Years ago, myself and an accomplice were perusing speakers we couldn’t afford at a Bose store. A discussion with one of the store employees over the diminutive Bose speakers prompted thoughts of cords running along the wall. “But without the cords, you wouldn’t have a power source”, I thought out loud. “Guess we’ll have to wait until they invent wireless power”.
As if I’d just dropped my pants and started doing the helicopter, this of course lead to the strangest looks I’ve ever been given by two human beings at the same time. Without so much uttering a word, the two women standing in front and to my left shot me a look to say: “What the hell is this guy talking about, and which world did he come from?”
Flash forward to 6 years later. I’m sitting here at my desk at work on a beautiful Sunday afternoon and I run across this little bit of news: Intel cuts electric cords with wireless power system.
Now who’s the crazy one? LOL.
Aaaanyway, the looks I got from those two women were probably justified. I didn’t have any words to explain my thinking at the time, as the thought just randomly popped into my head in the spur of that moment. But apparently this is nothing new. Tesla was working on methods of implementing wireless power over a hundred years ago … it’s about time a big company did something to continue his legacy.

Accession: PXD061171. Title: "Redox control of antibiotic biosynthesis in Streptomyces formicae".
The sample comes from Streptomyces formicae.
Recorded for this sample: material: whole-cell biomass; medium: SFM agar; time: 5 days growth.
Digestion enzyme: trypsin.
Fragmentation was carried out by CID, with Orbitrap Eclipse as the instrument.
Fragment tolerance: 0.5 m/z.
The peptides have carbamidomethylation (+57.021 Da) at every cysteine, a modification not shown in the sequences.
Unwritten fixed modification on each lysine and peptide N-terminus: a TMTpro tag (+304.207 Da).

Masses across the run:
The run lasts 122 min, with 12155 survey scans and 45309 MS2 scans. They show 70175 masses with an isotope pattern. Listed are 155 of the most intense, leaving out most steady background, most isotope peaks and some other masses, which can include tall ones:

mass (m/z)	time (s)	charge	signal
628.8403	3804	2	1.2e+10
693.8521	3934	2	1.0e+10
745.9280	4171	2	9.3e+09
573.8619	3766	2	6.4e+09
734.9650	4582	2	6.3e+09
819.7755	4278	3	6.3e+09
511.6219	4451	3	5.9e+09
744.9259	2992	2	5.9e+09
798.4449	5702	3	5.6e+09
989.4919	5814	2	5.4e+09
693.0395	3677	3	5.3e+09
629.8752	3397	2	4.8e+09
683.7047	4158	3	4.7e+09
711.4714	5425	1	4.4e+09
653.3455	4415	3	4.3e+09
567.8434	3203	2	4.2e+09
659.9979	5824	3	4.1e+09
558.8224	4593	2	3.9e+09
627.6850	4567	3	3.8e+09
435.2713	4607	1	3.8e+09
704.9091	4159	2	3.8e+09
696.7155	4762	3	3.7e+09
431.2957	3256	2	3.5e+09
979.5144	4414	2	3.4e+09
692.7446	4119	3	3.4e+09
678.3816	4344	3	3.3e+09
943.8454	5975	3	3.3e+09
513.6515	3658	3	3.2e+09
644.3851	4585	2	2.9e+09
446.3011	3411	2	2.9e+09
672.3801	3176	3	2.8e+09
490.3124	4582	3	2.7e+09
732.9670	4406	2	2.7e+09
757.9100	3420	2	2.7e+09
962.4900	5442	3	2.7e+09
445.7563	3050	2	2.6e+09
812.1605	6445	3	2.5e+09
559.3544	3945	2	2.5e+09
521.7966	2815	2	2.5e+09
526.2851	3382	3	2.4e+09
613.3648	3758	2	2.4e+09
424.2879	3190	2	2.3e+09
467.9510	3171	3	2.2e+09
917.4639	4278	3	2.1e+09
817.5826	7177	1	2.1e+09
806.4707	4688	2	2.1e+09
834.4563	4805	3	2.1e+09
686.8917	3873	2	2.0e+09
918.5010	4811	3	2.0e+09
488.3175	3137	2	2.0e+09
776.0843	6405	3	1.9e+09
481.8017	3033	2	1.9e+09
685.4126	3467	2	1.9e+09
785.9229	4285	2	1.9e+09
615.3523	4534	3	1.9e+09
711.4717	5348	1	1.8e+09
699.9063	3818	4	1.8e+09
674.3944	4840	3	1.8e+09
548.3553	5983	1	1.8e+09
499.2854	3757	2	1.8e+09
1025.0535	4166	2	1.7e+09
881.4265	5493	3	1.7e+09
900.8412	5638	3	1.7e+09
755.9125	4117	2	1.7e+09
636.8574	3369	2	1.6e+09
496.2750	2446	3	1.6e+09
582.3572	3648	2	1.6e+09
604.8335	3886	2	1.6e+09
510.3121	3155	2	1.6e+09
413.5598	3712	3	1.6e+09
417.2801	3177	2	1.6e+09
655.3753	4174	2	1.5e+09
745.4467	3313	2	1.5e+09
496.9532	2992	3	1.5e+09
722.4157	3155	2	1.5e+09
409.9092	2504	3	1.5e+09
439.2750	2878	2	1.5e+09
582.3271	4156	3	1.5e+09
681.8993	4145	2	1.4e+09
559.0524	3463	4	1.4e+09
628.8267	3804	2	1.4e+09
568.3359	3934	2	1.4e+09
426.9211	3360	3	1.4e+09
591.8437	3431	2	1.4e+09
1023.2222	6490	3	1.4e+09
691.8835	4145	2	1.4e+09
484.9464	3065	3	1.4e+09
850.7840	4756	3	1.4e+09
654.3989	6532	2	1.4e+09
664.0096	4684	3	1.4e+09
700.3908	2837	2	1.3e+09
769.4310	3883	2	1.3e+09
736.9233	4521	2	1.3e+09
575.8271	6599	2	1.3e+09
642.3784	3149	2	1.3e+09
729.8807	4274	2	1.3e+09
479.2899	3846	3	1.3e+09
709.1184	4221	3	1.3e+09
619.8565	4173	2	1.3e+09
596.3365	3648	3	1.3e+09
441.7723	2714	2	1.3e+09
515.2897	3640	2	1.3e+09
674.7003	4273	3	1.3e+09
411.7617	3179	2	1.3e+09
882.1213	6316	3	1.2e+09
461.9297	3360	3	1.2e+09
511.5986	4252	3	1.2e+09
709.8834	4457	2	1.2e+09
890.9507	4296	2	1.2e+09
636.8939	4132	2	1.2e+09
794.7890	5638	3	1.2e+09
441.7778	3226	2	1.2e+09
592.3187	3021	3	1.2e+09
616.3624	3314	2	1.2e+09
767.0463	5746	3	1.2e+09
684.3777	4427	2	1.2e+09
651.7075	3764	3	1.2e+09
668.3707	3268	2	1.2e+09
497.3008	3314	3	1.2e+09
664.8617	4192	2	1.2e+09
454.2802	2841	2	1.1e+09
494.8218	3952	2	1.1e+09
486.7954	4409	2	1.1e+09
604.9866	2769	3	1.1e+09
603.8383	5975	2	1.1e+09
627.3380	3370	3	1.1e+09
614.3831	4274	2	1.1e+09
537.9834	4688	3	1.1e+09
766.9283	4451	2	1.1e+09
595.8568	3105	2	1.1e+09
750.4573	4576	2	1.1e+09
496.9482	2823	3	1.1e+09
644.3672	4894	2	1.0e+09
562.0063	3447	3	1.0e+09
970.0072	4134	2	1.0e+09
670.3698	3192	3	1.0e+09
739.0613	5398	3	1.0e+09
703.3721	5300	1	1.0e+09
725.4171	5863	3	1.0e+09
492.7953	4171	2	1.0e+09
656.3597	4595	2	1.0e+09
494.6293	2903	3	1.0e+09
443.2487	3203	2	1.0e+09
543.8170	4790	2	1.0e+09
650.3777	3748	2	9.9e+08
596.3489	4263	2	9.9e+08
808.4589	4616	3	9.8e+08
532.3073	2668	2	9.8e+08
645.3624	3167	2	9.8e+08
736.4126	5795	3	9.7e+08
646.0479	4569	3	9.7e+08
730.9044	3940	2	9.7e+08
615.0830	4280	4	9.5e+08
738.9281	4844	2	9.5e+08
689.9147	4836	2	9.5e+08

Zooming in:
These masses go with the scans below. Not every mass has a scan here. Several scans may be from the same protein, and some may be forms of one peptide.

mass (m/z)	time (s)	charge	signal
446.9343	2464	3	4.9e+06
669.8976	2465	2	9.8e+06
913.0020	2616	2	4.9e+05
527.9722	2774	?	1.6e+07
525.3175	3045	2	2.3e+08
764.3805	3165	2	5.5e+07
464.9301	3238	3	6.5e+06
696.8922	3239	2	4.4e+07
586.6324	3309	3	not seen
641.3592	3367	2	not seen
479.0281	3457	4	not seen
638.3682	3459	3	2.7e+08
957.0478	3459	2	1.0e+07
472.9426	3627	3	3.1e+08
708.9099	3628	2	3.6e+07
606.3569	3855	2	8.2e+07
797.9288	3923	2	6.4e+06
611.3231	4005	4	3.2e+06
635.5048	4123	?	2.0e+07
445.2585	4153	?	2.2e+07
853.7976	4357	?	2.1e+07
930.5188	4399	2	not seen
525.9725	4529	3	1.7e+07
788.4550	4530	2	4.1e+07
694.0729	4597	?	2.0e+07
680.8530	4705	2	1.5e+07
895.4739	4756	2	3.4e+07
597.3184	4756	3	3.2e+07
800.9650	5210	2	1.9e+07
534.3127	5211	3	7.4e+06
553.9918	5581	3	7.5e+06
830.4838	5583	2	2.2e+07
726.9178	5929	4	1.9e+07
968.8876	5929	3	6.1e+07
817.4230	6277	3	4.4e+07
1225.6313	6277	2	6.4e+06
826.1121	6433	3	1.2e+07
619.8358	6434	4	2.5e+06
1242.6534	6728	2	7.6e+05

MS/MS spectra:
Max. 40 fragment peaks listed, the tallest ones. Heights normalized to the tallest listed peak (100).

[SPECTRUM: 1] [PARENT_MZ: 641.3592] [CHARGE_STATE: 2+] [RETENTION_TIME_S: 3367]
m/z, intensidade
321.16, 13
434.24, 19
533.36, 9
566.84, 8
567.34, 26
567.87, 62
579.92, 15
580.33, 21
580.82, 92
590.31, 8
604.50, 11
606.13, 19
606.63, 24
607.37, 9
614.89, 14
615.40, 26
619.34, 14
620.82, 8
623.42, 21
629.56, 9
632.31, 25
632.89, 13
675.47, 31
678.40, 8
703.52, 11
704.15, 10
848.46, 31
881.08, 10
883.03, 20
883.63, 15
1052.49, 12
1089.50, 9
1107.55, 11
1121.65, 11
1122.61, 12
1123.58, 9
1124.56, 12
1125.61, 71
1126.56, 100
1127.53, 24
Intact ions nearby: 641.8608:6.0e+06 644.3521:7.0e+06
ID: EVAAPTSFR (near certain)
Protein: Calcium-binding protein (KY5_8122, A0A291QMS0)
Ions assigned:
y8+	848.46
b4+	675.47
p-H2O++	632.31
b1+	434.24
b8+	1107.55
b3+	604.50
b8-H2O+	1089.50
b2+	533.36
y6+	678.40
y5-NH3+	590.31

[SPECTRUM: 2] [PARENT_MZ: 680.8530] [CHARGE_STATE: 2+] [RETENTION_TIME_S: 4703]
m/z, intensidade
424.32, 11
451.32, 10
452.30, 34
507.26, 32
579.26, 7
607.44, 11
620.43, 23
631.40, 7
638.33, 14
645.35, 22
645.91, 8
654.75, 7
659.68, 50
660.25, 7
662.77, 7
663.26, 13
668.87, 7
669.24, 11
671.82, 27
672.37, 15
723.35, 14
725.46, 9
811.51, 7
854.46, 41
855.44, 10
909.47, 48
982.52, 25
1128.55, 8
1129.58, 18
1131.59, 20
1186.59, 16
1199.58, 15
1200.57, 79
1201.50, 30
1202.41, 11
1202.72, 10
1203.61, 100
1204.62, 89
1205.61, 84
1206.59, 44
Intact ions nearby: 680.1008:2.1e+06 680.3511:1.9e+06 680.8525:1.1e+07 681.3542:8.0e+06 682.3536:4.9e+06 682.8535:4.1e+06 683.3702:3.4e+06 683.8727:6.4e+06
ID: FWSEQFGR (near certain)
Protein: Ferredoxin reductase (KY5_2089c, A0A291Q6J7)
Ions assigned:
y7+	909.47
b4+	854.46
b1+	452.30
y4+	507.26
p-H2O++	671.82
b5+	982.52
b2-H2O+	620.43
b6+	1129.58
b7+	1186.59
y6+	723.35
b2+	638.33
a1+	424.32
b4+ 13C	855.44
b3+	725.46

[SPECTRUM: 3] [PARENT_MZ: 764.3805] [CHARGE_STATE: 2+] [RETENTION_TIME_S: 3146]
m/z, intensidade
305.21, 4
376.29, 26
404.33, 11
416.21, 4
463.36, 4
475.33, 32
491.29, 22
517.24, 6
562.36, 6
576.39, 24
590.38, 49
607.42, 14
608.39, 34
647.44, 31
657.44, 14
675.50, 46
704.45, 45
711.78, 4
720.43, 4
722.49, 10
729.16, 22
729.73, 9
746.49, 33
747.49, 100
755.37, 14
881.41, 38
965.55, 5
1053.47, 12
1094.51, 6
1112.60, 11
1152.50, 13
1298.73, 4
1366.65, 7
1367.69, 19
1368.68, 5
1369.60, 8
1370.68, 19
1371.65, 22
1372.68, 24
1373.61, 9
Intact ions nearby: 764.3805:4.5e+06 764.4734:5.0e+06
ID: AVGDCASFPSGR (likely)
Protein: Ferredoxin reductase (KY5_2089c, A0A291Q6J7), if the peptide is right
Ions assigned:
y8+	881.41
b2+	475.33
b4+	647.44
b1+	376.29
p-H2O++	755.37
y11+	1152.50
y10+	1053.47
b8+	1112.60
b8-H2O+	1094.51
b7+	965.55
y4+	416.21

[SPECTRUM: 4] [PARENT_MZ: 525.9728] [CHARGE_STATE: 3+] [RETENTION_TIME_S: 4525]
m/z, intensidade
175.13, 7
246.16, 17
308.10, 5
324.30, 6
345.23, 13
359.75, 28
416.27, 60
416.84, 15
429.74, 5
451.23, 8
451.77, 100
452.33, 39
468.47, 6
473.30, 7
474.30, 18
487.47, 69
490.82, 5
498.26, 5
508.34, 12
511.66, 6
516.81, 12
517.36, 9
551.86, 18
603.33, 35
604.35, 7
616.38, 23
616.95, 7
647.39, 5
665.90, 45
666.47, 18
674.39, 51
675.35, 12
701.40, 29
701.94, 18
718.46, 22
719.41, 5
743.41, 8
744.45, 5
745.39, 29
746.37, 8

Previous wireless power systems consisted basically of firing lightning bolts from sending to receiving units.
“It turns out the human body is not affected by magnetic fields; it is affected by elective fields. So what we are doing is transmitting energy using the magnetic field not the electric field.”
Examples of potential applications include airports, offices or other buildings that could be rigged to supply power to laptops, mobile telephones or other devices toted into them.
The technology could also be built into plugged in computer components, such as monitors, to enable them to broadcast power to devices left on desks or carried into rooms, according to Smith.
“Initially it eliminates chargers and eventually it eliminates batteries all together,” analyst Rob Enderle of Enderle Group said of Intel’s wireless power system.
Awesome stuff …